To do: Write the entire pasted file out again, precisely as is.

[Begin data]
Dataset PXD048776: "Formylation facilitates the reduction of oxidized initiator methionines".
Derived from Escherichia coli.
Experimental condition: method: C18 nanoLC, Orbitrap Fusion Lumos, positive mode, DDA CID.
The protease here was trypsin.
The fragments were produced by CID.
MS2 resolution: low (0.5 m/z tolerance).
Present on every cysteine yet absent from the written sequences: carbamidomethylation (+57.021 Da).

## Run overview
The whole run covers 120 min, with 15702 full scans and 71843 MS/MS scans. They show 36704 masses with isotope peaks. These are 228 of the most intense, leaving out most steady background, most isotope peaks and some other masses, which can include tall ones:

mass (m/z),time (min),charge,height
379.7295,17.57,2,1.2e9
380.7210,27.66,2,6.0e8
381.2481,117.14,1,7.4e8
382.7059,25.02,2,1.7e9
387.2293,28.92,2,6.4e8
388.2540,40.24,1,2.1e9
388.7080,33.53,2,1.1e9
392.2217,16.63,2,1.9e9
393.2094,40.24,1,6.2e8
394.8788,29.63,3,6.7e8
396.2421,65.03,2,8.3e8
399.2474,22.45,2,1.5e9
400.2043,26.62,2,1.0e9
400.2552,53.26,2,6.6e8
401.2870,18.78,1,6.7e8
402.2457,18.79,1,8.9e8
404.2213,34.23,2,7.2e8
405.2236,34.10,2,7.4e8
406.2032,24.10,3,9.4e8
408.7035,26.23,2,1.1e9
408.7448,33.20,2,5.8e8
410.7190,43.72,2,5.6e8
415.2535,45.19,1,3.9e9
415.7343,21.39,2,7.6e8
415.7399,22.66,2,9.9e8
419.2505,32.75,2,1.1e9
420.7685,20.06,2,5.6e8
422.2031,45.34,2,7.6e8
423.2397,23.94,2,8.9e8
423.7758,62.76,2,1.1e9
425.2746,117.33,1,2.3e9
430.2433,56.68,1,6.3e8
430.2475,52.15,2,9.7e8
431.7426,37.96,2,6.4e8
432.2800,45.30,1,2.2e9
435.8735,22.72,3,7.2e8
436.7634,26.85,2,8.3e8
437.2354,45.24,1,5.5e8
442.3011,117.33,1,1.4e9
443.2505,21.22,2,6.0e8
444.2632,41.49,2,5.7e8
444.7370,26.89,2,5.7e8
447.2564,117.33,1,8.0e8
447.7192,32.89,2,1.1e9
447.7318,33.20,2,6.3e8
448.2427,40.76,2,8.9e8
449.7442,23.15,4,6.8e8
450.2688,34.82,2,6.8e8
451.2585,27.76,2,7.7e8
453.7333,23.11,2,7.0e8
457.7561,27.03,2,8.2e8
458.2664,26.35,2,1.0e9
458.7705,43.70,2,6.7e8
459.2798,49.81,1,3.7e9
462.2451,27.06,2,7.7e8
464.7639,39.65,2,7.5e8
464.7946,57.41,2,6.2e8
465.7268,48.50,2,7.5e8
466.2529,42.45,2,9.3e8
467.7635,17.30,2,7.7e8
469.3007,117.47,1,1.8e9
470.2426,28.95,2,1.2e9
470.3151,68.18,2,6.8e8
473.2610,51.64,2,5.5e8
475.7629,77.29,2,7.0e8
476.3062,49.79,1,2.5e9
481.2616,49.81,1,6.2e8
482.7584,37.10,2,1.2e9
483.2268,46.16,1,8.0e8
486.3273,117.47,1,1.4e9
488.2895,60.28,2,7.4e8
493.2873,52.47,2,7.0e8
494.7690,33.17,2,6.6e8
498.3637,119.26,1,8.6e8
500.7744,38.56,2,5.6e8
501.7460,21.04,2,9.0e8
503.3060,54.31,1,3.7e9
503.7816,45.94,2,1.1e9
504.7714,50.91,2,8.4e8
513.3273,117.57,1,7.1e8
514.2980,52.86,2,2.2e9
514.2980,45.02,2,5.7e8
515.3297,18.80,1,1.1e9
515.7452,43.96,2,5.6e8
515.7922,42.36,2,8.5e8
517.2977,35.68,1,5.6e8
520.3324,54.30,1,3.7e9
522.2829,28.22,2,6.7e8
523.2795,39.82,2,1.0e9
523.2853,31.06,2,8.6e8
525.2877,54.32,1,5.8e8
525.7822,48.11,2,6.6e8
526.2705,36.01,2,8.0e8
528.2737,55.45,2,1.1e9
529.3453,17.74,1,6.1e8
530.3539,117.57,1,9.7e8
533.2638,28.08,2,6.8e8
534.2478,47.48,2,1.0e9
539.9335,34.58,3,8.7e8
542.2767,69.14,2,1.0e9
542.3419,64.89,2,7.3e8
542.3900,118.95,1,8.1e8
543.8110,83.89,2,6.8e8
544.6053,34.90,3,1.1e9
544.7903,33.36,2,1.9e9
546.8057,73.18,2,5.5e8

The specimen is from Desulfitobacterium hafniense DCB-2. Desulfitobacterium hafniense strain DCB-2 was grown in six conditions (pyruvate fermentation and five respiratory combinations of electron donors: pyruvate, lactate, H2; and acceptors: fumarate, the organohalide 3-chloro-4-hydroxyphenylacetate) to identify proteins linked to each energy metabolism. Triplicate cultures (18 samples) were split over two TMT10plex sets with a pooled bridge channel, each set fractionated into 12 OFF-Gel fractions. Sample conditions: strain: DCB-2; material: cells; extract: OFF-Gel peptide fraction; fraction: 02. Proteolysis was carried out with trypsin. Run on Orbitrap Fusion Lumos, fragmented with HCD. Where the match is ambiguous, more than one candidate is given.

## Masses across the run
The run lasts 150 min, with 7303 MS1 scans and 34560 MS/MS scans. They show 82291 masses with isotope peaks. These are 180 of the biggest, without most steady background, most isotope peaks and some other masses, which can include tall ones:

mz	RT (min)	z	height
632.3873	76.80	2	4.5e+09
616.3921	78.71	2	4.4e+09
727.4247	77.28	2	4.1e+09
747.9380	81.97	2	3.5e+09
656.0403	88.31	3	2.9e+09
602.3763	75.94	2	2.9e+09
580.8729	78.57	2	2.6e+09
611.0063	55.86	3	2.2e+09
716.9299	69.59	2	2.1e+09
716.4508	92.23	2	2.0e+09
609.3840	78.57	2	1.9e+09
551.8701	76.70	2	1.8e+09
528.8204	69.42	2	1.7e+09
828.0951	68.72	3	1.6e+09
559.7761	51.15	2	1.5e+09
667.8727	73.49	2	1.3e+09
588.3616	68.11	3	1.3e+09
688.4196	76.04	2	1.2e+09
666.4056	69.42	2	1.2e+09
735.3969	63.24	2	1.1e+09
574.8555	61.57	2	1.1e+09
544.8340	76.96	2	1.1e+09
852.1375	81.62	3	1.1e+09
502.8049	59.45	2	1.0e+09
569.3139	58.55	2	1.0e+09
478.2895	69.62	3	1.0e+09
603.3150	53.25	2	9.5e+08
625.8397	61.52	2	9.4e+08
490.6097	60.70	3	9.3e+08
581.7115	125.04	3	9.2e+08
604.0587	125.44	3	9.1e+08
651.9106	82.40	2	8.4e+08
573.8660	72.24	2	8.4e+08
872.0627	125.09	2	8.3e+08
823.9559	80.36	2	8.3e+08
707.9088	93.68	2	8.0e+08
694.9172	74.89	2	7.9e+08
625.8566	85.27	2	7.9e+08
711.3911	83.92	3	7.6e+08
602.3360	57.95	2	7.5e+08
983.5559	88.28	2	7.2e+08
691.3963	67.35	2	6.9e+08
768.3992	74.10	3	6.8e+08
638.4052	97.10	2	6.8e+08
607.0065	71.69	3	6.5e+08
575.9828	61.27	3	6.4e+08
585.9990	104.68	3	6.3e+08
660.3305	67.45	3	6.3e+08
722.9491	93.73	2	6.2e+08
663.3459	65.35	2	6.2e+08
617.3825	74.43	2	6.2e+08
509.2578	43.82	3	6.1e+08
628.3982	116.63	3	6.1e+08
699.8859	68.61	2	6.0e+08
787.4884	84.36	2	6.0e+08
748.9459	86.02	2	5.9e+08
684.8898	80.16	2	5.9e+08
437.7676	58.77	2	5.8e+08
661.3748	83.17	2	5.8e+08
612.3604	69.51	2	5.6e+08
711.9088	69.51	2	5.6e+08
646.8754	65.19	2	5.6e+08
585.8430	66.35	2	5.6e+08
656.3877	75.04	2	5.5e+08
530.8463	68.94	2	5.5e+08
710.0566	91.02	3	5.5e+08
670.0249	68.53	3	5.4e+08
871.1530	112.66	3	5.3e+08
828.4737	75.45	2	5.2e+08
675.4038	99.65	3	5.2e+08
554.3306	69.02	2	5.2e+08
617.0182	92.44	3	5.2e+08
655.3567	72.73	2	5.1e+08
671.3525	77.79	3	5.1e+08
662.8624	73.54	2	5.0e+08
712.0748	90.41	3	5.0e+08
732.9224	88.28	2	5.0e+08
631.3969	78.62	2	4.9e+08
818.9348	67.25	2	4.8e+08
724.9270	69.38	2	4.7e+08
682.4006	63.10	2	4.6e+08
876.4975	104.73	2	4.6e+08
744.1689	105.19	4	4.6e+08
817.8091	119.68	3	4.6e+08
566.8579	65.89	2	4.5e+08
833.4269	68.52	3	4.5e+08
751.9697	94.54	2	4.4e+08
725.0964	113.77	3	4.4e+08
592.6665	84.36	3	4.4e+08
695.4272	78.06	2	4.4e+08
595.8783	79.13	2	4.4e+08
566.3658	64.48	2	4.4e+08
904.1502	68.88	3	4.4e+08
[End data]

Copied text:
Dataset PXD048776: "Formylation facilitates the reduction of oxidized initiator methionines".
Derived from Escherichia coli.
Experimental condition: method: C18 nanoLC, Orbitrap Fusion Lumos, positive mode, DDA CID.
The protease here was trypsin.
The fragments were produced by CID.
MS2 resolution: low (0.5 m/z tolerance).
Present on every cysteine yet absent from the written sequences: carbamidomethylation (+57.021 Da).

## Run overview
The whole run covers 120 min, with 15702 full scans and 71843 MS/MS scans. They show 36704 masses with isotope peaks. These are 228 of the most intense, leaving out most steady background, most isotope peaks and some other masses, which can include tall ones:

mass (m/z),time (min),charge,height
379.7295,17.57,2,1.2e9
380.7210,27.66,2,6.0e8
381.2481,117.14,1,7.4e8
382.7059,25.02,2,1.7e9
387.2293,28.92,2,6.4e8
388.2540,40.24,1,2.1e9
388.7080,33.53,2,1.1e9
392.2217,16.63,2,1.9e9
393.2094,40.24,1,6.2e8
394.8788,29.63,3,6.7e8
396.2421,65.03,2,8.3e8
399.2474,22.45,2,1.5e9
400.2043,26.62,2,1.0e9
400.2552,53.26,2,6.6e8
401.2870,18.78,1,6.7e8
402.2457,18.79,1,8.9e8
404.2213,34.23,2,7.2e8
405.2236,34.10,2,7.4e8
406.2032,24.10,3,9.4e8
408.7035,26.23,2,1.1e9
408.7448,33.20,2,5.8e8
410.7190,43.72,2,5.6e8
415.2535,45.19,1,3.9e9
415.7343,21.39,2,7.6e8
415.7399,22.66,2,9.9e8
419.2505,32.75,2,1.1e9
420.7685,20.06,2,5.6e8
422.2031,45.34,2,7.6e8
423.2397,23.94,2,8.9e8
423.7758,62.76,2,1.1e9
425.2746,117.33,1,2.3e9
430.2433,56.68,1,6.3e8
430.2475,52.15,2,9.7e8
431.7426,37.96,2,6.4e8
432.2800,45.30,1,2.2e9
435.8735,22.72,3,7.2e8
436.7634,26.85,2,8.3e8
437.2354,45.24,1,5.5e8
442.3011,117.33,1,1.4e9
443.2505,21.22,2,6.0e8
444.2632,41.49,2,5.7e8
444.7370,26.89,2,5.7e8
447.2564,117.33,1,8.0e8
447.7192,32.89,2,1.1e9
447.7318,33.20,2,6.3e8
448.2427,40.76,2,8.9e8
449.7442,23.15,4,6.8e8
450.2688,34.82,2,6.8e8
451.2585,27.76,2,7.7e8
453.7333,23.11,2,7.0e8
457.7561,27.03,2,8.2e8
458.2664,26.35,2,1.0e9
458.7705,43.70,2,6.7e8
459.2798,49.81,1,3.7e9
462.2451,27.06,2,7.7e8
464.7639,39.65,2,7.5e8
464.7946,57.41,2,6.2e8
465.7268,48.50,2,7.5e8
466.2529,42.45,2,9.3e8
467.7635,17.30,2,7.7e8
469.3007,117.47,1,1.8e9
470.2426,28.95,2,1.2e9
470.3151,68.18,2,6.8e8
473.2610,51.64,2,5.5e8
475.7629,77.29,2,7.0e8
476.3062,49.79,1,2.5e9
481.2616,49.81,1,6.2e8
482.7584,37.10,2,1.2e9
483.2268,46.16,1,8.0e8
486.3273,117.47,1,1.4e9
488.2895,60.28,2,7.4e8
493.2873,52.47,2,7.0e8
494.7690,33.17,2,6.6e8
498.3637,119.26,1,8.6e8
500.7744,38.56,2,5.6e8
501.7460,21.04,2,9.0e8
503.3060,54.31,1,3.7e9
503.7816,45.94,2,1.1e9
504.7714,50.91,2,8.4e8
513.3273,117.57,1,7.1e8
514.2980,52.86,2,2.2e9
514.2980,45.02,2,5.7e8
515.3297,18.80,1,1.1e9
515.7452,43.96,2,5.6e8
515.7922,42.36,2,8.5e8
517.2977,35.68,1,5.6e8
520.3324,54.30,1,3.7e9
522.2829,28.22,2,6.7e8
523.2795,39.82,2,1.0e9
523.2853,31.06,2,8.6e8
525.2877,54.32,1,5.8e8
525.7822,48.11,2,6.6e8
526.2705,36.01,2,8.0e8
528.2737,55.45,2,1.1e9
529.3453,17.74,1,6.1e8
530.3539,117.57,1,9.7e8
533.2638,28.08,2,6.8e8
534.2478,47.48,2,1.0e9
539.9335,34.58,3,8.7e8
542.2767,69.14,2,1.0e9
542.3419,64.89,2,7.3e8
542.3900,118.95,1,8.1e8
543.8110,83.89,2,6.8e8
544.6053,34.90,3,1.1e9
544.7903,33.36,2,1.9e9
546.8057,73.18,2,5.5e8

The specimen is from Desulfitobacterium hafniense DCB-2. Desulfitobacterium hafniense strain DCB-2 was grown in six conditions (pyruvate fermentation and five respiratory combinations of electron donors: pyruvate, lactate, H2; and acceptors: fumarate, the organohalide 3-chloro-4-hydroxyphenylacetate) to identify proteins linked to each energy metabolism. Triplicate cultures (18 samples) were split over two TMT10plex sets with a pooled bridge channel, each set fractionated into 12 OFF-Gel fractions. Sample conditions: strain: DCB-2; material: cells; extract: OFF-Gel peptide fraction; fraction: 02. Proteolysis was carried out with trypsin. Run on Orbitrap Fusion Lumos, fragmented with HCD. Where the match is ambiguous, more than one candidate is given.

## Masses across the run
The run lasts 150 min, with 7303 MS1 scans and 34560 MS/MS scans. They show 82291 masses with isotope peaks. These are 180 of the biggest, without most steady background, most isotope peaks and some other masses, which can include tall ones:

mz	RT (min)	z	height
632.3873	76.80	2	4.5e+09
616.3921	78.71	2	4.4e+09
727.4247	77.28	2	4.1e+09
747.9380	81.97	2	3.5e+09
656.0403	88.31	3	2.9e+09
602.3763	75.94	2	2.9e+09
580.8729	78.57	2	2.6e+09
611.0063	55.86	3	2.2e+09
716.9299	69.59	2	2.1e+09
716.4508	92.23	2	2.0e+09
609.3840	78.57	2	1.9e+09
551.8701	76.70	2	1.8e+09
528.8204	69.42	2	1.7e+09
828.0951	68.72	3	1.6e+09
559.7761	51.15	2	1.5e+09
667.8727	73.49	2	1.3e+09
588.3616	68.11	3	1.3e+09
688.4196	76.04	2	1.2e+09
666.4056	69.42	2	1.2e+09
735.3969	63.24	2	1.1e+09
574.8555	61.57	2	1.1e+09
544.8340	76.96	2	1.1e+09
852.1375	81.62	3	1.1e+09
502.8049	59.45	2	1.0e+09
569.3139	58.55	2	1.0e+09
478.2895	69.62	3	1.0e+09
603.3150	53.25	2	9.5e+08
625.8397	61.52	2	9.4e+08
490.6097	60.70	3	9.3e+08
581.7115	125.04	3	9.2e+08
604.0587	125.44	3	9.1e+08
651.9106	82.40	2	8.4e+08
573.8660	72.24	2	8.4e+08
872.0627	125.09	2	8.3e+08
823.9559	80.36	2	8.3e+08
707.9088	93.68	2	8.0e+08
694.9172	74.89	2	7.9e+08
625.8566	85.27	2	7.9e+08
711.3911	83.92	3	7.6e+08
602.3360	57.95	2	7.5e+08
983.5559	88.28	2	7.2e+08
691.3963	67.35	2	6.9e+08
768.3992	74.10	3	6.8e+08
638.4052	97.10	2	6.8e+08
607.0065	71.69	3	6.5e+08
575.9828	61.27	3	6.4e+08
585.9990	104.68	3	6.3e+08
660.3305	67.45	3	6.3e+08
722.9491	93.73	2	6.2e+08
663.3459	65.35	2	6.2e+08
617.3825	74.43	2	6.2e+08
509.2578	43.82	3	6.1e+08
628.3982	116.63	3	6.1e+08
699.8859	68.61	2	6.0e+08
787.4884	84.36	2	6.0e+08
748.9459	86.02	2	5.9e+08
684.8898	80.16	2	5.9e+08
437.7676	58.77	2	5.8e+08
661.3748	83.17	2	5.8e+08
612.3604	69.51	2	5.6e+08
711.9088	69.51	2	5.6e+08
646.8754	65.19	2	5.6e+08
585.8430	66.35	2	5.6e+08
656.3877	75.04	2	5.5e+08
530.8463	68.94	2	5.5e+08
710.0566	91.02	3	5.5e+08
670.0249	68.53	3	5.4e+08
871.1530	112.66	3	5.3e+08
828.4737	75.45	2	5.2e+08
675.4038	99.65	3	5.2e+08
554.3306	69.02	2	5.2e+08
617.0182	92.44	3	5.2e+08
655.3567	72.73	2	5.1e+08
671.3525	77.79	3	5.1e+08
662.8624	73.54	2	5.0e+08
712.0748	90.41	3	5.0e+08
732.9224	88.28	2	5.0e+08
631.3969	78.62	2	4.9e+08
818.9348	67.25	2	4.8e+08
724.9270	69.38	2	4.7e+08
682.4006	63.10	2	4.6e+08
876.4975	104.73	2	4.6e+08
744.1689	105.19	4	4.6e+08
817.8091	119.68	3	4.6e+08
566.8579	65.89	2	4.5e+08
833.4269	68.52	3	4.5e+08
751.9697	94.54	2	4.4e+08
725.0964	113.77	3	4.4e+08
592.6665	84.36	3	4.4e+08
695.4272	78.06	2	4.4e+08
595.8783	79.13	2	4.4e+08
566.3658	64.48	2	4.4e+08
904.1502	68.88	3	4.4e+08